What is Exit Load in Mutual Funds

Unlock the secrets of Exit Load in Mutual Funds to get to know its meaning, the diverse types it comes in, and how to calculate it effectively.
Exit Load
3 mins
29 January 2024

When we talk about mutual funds, exit load stands as a critical factor influencing investment decisions. Let us understand in depth the concept of exit loads, shedding light on its significance and implications for investors navigating the dynamic landscape of mutual fund investments.

What is an exit load?

Exit load, also known as redemption fee or back-end load, refers to a charge imposed on investors when they redeem or sell their mutual fund units within a specified period after purchasing them. It acts as a deterrent against short-term or frequent trading and encourages investors to adopt a long-term investment horizon. Exit load is designed to protect the interests of long-term investors by discouraging the disruptive effects of excessive trading on the fund's overall performance and transaction costs.

Types of exit loads

  • Contingent Deferred Sales Charge (CDSC): Under the CDSC structure, the exit load decreases over time. Initially, the charges are higher, but they gradually decrease as the investor holds the units for a longer duration. If the investor holds the units beyond the CDSC period, no exit load is applied upon redemption.

  • Fixed Exit Load: In this type of exit load, the charges remain constant throughout the specified holding period. For instance, if a mutual fund has a fixed exit load of 2%, it will apply whether the investor redeems the units within one month or within one year of purchase.

  • Stepped Exit Load: Stepped exit load involves a graduated structure where the exit load percentage changes in steps over the holding period. The longer the investor holds the units, the lower the exit load percentage becomes. This structure intends to incentivize long-term investment by reducing the penalty for early redemption over time.

Frequently Asked Questions

What is a good exit load for mutual fund?

A good exit load for a mutual fund is one that is low or non-existent. The exit load is a fee charged by mutual funds when an investor sells or redeems their units before a certain period of time has elapsed. It is usually a percentage of the Net Asset Value (NAV) of the mutual fund units held by investors.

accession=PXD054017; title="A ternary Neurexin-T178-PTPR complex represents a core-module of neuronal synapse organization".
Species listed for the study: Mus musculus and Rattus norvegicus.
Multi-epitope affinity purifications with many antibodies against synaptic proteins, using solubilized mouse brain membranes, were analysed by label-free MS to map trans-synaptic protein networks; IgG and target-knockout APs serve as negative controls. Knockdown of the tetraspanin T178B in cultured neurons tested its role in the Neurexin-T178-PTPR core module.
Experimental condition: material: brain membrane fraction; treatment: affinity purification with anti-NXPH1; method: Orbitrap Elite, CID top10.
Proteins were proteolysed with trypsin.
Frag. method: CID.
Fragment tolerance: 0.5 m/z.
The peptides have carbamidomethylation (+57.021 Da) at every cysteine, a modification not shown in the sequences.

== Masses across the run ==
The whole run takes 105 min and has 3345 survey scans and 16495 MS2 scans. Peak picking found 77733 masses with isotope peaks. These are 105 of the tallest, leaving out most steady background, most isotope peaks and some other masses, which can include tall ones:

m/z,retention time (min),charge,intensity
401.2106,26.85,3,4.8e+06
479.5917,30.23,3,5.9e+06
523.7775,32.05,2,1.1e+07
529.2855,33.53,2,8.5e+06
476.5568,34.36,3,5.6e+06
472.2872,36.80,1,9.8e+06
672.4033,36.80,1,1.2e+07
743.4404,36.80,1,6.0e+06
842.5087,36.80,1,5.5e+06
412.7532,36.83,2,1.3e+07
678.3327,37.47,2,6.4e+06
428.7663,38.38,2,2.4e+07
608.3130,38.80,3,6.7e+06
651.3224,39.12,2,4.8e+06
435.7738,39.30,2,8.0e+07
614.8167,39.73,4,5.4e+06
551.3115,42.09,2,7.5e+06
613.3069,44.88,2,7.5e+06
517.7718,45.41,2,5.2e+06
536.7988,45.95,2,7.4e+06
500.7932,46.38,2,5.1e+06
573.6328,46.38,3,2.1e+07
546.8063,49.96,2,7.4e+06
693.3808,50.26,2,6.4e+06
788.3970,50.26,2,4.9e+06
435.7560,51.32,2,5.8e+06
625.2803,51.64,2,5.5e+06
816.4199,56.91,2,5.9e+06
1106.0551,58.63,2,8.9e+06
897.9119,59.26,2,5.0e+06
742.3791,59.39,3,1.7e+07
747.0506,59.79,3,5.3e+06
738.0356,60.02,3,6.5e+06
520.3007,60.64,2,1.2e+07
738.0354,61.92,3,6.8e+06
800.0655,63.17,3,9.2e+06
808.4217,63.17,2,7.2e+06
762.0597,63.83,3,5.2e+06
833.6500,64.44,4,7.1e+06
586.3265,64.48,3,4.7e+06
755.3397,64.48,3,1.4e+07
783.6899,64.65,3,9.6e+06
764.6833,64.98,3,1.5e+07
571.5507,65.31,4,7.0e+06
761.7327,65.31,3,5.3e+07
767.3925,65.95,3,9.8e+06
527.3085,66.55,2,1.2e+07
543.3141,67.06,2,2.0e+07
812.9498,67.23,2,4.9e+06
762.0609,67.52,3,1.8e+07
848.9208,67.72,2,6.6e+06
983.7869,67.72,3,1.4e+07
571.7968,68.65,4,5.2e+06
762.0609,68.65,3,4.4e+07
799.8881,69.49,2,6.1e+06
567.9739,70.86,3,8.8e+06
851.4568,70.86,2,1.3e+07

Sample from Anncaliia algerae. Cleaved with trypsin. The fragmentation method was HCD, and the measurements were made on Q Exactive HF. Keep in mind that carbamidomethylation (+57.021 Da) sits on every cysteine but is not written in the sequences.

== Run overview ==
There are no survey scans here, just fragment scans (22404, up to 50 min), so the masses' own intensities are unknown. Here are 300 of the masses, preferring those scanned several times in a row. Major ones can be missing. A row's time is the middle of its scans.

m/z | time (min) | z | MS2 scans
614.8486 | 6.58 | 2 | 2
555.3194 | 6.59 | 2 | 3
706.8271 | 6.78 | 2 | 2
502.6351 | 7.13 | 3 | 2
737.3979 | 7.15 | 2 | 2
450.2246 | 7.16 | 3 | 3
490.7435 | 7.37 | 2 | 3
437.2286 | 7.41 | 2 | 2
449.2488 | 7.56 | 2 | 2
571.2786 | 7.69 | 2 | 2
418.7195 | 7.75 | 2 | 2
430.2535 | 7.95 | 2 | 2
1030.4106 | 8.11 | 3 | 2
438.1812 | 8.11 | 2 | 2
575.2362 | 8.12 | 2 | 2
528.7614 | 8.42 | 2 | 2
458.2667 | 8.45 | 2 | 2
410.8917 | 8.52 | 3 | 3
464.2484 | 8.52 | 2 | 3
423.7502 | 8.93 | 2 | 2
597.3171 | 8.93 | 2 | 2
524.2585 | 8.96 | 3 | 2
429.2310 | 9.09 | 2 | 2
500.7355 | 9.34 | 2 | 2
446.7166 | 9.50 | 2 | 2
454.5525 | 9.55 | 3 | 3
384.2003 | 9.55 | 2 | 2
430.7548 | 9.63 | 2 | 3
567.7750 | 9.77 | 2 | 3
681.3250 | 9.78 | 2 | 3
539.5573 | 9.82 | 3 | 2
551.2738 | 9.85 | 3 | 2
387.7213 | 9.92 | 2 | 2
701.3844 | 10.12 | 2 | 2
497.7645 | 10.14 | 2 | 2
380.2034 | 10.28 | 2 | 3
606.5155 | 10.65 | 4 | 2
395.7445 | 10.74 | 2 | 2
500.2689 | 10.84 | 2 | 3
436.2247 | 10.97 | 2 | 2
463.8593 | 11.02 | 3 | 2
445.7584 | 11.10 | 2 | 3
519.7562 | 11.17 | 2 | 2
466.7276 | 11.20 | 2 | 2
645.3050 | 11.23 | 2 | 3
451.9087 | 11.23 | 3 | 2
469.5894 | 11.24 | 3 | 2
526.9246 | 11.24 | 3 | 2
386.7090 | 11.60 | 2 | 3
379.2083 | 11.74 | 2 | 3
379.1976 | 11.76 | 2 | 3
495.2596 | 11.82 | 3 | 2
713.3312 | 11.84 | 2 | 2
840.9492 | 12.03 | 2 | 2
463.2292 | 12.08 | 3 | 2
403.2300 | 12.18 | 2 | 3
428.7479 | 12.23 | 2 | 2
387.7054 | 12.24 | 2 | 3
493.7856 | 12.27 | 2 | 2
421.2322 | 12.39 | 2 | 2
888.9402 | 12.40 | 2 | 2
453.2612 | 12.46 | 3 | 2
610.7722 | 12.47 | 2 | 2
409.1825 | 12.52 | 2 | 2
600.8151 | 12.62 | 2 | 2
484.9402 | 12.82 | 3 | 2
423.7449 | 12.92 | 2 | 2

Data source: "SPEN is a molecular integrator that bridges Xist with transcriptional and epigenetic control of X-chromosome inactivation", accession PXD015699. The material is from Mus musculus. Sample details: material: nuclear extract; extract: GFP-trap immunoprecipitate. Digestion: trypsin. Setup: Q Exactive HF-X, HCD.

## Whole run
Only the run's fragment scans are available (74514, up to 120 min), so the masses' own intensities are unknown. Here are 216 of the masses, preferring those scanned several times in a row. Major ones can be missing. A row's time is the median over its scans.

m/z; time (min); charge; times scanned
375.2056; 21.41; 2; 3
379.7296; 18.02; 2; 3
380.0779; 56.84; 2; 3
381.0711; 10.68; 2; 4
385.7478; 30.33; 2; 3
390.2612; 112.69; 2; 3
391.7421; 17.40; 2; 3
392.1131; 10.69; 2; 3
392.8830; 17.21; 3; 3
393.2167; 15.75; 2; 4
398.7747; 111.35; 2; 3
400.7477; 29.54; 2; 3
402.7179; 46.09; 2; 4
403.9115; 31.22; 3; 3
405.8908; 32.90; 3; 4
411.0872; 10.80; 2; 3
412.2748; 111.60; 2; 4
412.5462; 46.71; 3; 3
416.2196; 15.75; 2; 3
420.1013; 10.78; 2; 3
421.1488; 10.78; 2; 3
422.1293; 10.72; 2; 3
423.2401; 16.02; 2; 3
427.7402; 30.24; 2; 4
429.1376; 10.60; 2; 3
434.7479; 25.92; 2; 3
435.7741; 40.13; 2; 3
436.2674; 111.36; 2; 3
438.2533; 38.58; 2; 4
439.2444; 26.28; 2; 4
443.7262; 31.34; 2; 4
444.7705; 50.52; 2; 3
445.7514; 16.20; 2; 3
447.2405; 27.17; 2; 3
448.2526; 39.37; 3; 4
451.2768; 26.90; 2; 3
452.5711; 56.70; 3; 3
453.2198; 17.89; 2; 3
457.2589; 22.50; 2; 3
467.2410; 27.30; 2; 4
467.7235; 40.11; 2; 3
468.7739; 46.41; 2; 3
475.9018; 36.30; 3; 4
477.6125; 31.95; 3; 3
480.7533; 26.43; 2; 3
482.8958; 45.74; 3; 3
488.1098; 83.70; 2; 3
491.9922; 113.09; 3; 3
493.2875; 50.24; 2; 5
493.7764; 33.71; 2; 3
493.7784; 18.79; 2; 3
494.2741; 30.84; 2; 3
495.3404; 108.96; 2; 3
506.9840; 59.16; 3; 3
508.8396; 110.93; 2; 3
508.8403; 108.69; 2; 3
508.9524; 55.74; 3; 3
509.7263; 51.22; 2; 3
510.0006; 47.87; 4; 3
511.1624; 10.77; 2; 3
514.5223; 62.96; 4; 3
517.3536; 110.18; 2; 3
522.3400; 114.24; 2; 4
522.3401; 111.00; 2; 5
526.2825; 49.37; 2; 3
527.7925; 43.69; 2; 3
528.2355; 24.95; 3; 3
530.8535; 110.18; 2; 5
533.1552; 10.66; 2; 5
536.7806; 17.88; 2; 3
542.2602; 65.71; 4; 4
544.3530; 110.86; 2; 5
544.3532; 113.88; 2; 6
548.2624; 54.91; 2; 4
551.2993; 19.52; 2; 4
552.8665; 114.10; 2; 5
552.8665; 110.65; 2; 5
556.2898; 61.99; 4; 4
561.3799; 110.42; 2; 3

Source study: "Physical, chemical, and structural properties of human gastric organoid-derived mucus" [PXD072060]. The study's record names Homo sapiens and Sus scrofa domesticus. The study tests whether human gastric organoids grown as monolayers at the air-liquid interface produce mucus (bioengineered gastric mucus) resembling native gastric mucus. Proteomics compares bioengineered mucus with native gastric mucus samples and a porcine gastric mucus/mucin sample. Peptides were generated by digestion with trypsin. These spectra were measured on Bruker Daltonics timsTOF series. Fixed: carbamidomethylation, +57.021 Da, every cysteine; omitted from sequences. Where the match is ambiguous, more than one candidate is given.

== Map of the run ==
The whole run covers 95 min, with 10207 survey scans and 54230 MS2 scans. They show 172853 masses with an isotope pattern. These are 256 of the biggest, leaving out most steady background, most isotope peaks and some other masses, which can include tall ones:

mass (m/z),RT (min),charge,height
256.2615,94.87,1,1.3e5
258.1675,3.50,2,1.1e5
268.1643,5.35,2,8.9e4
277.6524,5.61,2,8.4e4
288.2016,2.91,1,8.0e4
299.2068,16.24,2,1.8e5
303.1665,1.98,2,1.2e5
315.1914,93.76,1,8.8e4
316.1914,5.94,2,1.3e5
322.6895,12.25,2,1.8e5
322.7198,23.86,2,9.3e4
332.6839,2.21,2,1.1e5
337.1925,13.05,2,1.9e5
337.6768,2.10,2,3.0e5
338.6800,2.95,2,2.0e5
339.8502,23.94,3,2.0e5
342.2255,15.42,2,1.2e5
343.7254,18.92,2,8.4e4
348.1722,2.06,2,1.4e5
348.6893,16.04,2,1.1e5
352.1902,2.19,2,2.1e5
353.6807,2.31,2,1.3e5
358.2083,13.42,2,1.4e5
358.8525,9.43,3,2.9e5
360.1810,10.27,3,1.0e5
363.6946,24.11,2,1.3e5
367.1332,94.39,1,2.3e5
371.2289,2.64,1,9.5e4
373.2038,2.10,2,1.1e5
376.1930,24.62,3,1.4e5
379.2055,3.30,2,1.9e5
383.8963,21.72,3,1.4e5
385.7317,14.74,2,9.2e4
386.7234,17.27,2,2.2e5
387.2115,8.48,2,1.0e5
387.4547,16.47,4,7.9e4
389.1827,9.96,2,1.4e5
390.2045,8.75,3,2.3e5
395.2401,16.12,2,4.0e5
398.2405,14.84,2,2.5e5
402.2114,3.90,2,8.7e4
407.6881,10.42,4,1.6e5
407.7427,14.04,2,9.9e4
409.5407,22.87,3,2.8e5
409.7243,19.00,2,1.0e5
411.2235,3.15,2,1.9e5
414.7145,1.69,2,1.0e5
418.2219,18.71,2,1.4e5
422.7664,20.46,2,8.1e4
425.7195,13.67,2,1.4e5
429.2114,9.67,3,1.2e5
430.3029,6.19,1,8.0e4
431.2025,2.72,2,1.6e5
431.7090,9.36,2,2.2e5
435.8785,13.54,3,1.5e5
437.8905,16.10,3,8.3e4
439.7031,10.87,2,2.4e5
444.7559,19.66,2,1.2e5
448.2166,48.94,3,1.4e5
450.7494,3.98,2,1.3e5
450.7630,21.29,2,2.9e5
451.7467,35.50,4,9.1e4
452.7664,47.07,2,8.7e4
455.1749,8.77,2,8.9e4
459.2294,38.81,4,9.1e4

What is exit load in mutual fund with no lock in period?

Exit load in mutual funds with no lock-in period refers to the fee that the Asset Management Companies (AMCs) charge investors at the time of exiting or redeeming their fund units. It is also referred to as the commission to fund houses or exit penalty if an investor exits the fund in the lock-in period. Not all funds levy an exit charge, hence while choosing a plan, do consider the exit load too, along with its expense ratio.

What is 1% exit load in mutual fund?

1% exit load in mutual funds refers to a fee charged by mutual funds when an investor sells or redeems their units before a certain period of time has elapsed. The exit fee is usually a percentage of the Net Asset Value (NAV) of the mutual fund units held by investors.

Which mutual fund has 0 exit load?

There are several mutual funds that have zero exit loads. Investors are suggested to do research before investing their hard earned money.

Will I have to pay mutual fund exit load, even if I am selling at a loss?

Yes, you will have to pay an exit load even if you are selling at a loss when selling mutual fund units.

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